Worms the word for Sopris Elementary students | PostIndependent.com

Worms the word for Sopris Elementary students

Kelley Cox Post Independent
ALL |

GLENWOOD SPRINGS, Colorado – Fifth-grader Hannah Juul has no particular aversion to worms.

Sifting through a pile of dirt with some of her fellow Sopris Elementary School students next door at the Mountain Valley Developmental Services (MVDS) greenhouse, Juul digs up a smallish-size earthworm and gives it close inspection.

“They don’t bother me,” she says.

A couple of the other students are less inclined to handle the worms, but listen intently as teacher Mark Browning briefly explains how worms create fresh soil by breaking down food scraps and other decaying matter.

“He makes teaching time fun,” says Max Clancy, also a student in Browning’s fifth-grade class. “Like the paper airplanes we built this morning … he’s awesome.”

Juul has a special interest in the project at hand. Her dad, Adam Juul, is the greenhouse operations manager at MVDS, a non-profit human service organization that provides residential services and other programs for persons with developmental disabilities.

It’s through a partnership between Juul’s teacher and her dad that the group came to the greenhouse this particular day to start preparing for an exciting new science adventure.

Browning has been raising funds to set up a science experiment for his and other SES students this year. It will involve making worm compost and growing food that will ultimately be served in the school cafeteria.

Using vegetable scraps from the cafeteria, the students will mix the compost in bins set up at the MVDS greenhouse, and build garden beds to grow vegetables. The students will also be studying how plants grow in soil using the worm compost, compared to regular soil.

“We’ll find out if the worm compost yields a larger volume of fruit and vegetables,” Browning said. “The students will be drawing hypotheses and ultimately present their findings.”

Recently, Browning was awarded $10,000 toward the project from the Toyota TAPESTRY program. His was one of 50 grant recipients this year through the national program, which supports environmental science teaching.

Another $5,000 came from the Colorado Big Country Resource Conservation and Development fund, and Alpine Bank was among the first contributors last school year with a $500 grant.

To date, Browning has raised $17,500 toward the first phase of the project. He hopes to raise another $13,000, eventually including money through sales of the student-produced compost, to install a solar photovoltaic (PV) system that will run the heat exchange in the MVDS greenhouse.

“Right now they’re only using about a fifth of the space in the greenhouse,” Browning said. “We want to help them reduce those heating costs so more of the space can be used.”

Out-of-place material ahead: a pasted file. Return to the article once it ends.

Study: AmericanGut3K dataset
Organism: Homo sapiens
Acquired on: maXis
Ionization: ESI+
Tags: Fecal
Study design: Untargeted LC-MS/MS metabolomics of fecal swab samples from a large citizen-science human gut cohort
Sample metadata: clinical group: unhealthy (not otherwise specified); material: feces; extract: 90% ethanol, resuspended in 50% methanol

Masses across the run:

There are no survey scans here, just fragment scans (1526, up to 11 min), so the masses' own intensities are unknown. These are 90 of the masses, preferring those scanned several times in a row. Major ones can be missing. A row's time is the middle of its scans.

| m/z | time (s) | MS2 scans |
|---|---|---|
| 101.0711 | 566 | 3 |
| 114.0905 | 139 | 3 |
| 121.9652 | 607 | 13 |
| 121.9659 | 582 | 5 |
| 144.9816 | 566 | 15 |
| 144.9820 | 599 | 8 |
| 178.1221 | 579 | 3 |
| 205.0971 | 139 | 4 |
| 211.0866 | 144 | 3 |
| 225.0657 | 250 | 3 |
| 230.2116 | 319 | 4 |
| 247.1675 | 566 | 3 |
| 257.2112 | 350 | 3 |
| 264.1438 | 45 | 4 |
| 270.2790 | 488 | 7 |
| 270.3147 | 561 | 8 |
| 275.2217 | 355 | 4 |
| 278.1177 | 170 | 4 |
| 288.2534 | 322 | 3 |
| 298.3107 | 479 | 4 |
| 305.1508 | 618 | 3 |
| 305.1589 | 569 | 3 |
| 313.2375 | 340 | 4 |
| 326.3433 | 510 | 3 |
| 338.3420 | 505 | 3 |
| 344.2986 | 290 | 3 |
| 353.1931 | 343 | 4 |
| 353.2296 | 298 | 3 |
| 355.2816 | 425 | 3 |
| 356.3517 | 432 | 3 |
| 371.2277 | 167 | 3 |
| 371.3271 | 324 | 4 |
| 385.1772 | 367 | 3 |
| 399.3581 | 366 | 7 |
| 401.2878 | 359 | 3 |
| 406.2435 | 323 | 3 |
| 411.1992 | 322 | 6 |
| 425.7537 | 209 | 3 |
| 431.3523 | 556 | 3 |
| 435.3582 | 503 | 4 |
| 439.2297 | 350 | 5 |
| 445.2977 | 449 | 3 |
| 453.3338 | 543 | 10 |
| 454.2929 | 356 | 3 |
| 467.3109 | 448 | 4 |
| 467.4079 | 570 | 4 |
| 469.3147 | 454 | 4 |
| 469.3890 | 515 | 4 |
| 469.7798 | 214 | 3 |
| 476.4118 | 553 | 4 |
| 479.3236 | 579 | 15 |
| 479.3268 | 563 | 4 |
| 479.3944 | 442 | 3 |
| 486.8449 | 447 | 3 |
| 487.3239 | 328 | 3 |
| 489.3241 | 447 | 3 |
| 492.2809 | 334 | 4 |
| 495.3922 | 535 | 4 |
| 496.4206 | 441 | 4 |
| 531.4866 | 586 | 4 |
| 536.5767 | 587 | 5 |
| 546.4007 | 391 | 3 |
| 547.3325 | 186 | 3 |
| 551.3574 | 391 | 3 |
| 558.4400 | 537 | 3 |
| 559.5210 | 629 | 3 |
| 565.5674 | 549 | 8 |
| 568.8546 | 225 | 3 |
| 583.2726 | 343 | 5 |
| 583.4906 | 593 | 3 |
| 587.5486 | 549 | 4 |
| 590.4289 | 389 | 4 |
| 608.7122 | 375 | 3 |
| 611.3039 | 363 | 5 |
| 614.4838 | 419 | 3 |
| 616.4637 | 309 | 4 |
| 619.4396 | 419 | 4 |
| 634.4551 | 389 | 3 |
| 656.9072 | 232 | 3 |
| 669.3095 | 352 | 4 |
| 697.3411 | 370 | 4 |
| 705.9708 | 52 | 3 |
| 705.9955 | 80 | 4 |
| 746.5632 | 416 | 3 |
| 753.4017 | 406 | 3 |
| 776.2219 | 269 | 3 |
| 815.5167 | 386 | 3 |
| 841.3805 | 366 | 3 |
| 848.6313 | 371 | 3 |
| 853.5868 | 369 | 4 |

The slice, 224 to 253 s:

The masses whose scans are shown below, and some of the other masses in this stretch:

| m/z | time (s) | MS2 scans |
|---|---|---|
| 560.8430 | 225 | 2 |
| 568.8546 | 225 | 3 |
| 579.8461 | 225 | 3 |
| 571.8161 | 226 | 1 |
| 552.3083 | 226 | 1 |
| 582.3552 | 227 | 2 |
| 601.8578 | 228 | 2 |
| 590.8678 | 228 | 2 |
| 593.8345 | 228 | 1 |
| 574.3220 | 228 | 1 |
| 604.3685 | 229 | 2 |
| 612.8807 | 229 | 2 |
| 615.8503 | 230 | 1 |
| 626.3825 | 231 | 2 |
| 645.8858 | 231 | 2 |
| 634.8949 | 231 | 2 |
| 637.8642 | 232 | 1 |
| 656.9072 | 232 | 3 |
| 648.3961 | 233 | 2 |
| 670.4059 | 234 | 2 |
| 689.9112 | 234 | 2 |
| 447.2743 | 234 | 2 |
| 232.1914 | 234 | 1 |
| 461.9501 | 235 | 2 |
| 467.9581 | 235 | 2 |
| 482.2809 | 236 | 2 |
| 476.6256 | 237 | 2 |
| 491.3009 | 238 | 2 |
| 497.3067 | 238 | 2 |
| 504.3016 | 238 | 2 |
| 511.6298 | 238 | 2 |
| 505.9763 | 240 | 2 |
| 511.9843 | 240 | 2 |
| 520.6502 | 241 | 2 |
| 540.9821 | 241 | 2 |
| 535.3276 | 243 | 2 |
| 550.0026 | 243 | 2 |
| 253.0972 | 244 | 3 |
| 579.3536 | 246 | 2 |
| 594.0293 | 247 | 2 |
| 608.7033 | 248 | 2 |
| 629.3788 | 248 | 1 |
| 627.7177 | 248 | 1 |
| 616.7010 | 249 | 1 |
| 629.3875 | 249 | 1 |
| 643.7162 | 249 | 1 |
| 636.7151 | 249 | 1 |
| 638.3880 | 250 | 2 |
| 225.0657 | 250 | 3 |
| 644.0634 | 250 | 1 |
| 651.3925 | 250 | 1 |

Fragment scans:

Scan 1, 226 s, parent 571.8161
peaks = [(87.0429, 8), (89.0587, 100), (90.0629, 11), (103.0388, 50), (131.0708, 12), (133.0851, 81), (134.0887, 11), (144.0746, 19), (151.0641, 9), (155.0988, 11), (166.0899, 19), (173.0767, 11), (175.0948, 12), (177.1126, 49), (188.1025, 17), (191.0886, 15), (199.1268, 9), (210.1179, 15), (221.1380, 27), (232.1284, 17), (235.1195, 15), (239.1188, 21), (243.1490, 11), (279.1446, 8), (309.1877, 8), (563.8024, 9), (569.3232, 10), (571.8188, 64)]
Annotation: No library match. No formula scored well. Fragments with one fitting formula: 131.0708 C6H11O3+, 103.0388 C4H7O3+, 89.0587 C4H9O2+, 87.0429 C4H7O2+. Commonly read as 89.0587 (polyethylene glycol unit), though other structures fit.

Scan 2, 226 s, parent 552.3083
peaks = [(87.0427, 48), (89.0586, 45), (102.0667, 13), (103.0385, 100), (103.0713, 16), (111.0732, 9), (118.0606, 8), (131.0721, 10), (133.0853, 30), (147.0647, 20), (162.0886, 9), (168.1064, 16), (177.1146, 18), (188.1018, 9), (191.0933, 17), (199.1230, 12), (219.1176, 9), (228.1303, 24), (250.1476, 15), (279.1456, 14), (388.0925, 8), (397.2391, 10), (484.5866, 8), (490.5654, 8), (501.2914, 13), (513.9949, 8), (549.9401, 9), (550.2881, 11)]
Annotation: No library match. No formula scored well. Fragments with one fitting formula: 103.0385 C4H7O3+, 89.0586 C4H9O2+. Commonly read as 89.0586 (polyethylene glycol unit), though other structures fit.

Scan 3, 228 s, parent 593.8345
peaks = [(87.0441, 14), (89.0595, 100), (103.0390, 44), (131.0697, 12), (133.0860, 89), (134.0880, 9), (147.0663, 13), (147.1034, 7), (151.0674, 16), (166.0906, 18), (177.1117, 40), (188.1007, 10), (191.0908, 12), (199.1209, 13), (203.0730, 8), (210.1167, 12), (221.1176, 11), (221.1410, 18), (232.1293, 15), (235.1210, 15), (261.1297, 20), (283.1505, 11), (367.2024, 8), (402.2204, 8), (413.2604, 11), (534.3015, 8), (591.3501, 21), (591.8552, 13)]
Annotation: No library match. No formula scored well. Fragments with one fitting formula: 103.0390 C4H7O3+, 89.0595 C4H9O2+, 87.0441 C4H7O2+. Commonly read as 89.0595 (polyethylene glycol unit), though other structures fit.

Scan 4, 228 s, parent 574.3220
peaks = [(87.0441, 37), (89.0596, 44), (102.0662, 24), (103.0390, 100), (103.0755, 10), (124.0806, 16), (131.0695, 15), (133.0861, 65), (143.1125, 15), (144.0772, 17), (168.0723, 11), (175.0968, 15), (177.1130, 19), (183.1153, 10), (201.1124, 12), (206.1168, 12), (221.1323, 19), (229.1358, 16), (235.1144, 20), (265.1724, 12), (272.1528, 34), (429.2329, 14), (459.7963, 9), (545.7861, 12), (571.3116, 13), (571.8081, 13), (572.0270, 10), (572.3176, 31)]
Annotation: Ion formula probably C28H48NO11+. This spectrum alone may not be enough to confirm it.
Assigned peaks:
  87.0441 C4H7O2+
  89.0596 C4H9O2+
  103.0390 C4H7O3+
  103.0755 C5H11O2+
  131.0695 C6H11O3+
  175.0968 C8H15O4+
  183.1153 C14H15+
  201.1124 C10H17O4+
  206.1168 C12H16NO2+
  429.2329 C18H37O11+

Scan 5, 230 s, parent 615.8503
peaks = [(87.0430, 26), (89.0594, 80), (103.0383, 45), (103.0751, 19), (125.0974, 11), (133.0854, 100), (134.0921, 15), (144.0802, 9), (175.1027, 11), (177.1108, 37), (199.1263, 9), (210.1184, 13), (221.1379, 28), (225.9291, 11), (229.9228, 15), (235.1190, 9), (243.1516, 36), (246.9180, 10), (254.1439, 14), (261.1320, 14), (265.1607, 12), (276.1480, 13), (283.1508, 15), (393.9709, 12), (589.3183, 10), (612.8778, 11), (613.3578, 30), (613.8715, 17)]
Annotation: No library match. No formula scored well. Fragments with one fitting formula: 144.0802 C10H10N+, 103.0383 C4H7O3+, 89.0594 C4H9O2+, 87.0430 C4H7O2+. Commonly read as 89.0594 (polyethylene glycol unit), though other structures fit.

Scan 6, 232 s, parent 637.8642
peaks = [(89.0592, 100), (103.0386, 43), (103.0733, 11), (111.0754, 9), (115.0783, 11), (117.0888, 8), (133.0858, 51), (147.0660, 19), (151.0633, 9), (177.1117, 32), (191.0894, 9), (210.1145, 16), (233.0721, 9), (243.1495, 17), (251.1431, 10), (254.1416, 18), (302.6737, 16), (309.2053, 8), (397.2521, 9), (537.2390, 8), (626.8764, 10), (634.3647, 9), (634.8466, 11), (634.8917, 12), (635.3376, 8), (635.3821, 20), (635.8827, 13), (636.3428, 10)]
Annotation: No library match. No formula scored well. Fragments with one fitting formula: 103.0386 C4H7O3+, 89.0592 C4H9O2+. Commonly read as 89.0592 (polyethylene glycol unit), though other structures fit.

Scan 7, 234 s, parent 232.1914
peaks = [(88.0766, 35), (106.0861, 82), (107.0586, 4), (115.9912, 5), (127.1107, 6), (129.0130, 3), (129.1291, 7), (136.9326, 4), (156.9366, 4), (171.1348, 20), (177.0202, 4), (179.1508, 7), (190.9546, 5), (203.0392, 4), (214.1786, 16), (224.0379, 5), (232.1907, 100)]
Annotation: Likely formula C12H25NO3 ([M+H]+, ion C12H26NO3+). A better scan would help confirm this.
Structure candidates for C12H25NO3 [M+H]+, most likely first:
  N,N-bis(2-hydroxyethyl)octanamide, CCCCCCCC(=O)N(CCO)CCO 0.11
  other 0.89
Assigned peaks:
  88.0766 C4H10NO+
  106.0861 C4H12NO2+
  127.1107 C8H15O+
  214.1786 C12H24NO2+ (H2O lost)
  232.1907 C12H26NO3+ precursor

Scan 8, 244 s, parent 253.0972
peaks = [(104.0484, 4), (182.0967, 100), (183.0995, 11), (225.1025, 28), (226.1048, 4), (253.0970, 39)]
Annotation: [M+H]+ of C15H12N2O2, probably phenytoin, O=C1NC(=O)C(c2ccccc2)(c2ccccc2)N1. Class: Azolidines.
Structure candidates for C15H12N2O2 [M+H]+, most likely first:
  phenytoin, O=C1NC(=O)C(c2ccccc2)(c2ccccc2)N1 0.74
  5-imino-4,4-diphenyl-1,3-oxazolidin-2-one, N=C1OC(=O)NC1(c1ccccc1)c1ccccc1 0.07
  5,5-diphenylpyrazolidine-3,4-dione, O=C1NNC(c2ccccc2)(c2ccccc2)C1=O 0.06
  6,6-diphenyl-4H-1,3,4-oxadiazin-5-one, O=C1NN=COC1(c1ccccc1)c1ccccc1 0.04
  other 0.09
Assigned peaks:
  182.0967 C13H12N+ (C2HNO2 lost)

For his students, the idea is to make science and the other subjects they’re learning “as interesting and engaging as possible,” Browning said, explaining that the composting and gardening project will be rolled into the comprehensive science curriculum at SES.

The idea to collaborate with MVDS grew out of a lunchroom chat a couple of years ago between some of Browning’s students, the Roaring Fork School District food service director and then-Glenwood Springs Mayor Bruce Christensen about healthy eating habits.

Christensen also happens to be the longtime executive director of MVDS, and offered the greenhouse space if Browning wanted to have his students grow food to serve as part of the school lunches.

“Everything has just been evolving from there, from a way to grow food for the cafeteria, to the idea for this compost experiment, to this great community project,” Browning said.

“I was sitting in my class with 20 kids and it just sort of clicked,” he said. “It’s a great chance for our kids and the clients at MVDS to connect and make new friends. The kids have such great energy, and this will be a way for them to share that with the people there.”

Beyond his own fifth-grade class, Browning is also working to get other teachers and other grade levels involved in the greenhouse project.

And, in case anyone thought that bit about a fifth-grade girl liking worms was a bit unusual, Juul admits she also likes her vegetables.

“I think greenhouse food is really good,” she said. “I can’t wait to see what the students at Sopris think of the vegetables we’ll bring over to the school once we get started.”

The project kicked off this week when Browning and his students started collecting vegetable scraps from the SES cafeteria – around 100 pounds a day worth. It will continue throughout the 2011-12 school year.

The Toyota TAPESTRY Grants for Science Teachers program has funded 1,197 community-based science education projects over the past 21 years, totaling $9.7 million.

jstroud@postindependent.com


Start a dialogue, stay on topic and be civil.
If you don't follow the rules, your comment may be deleted.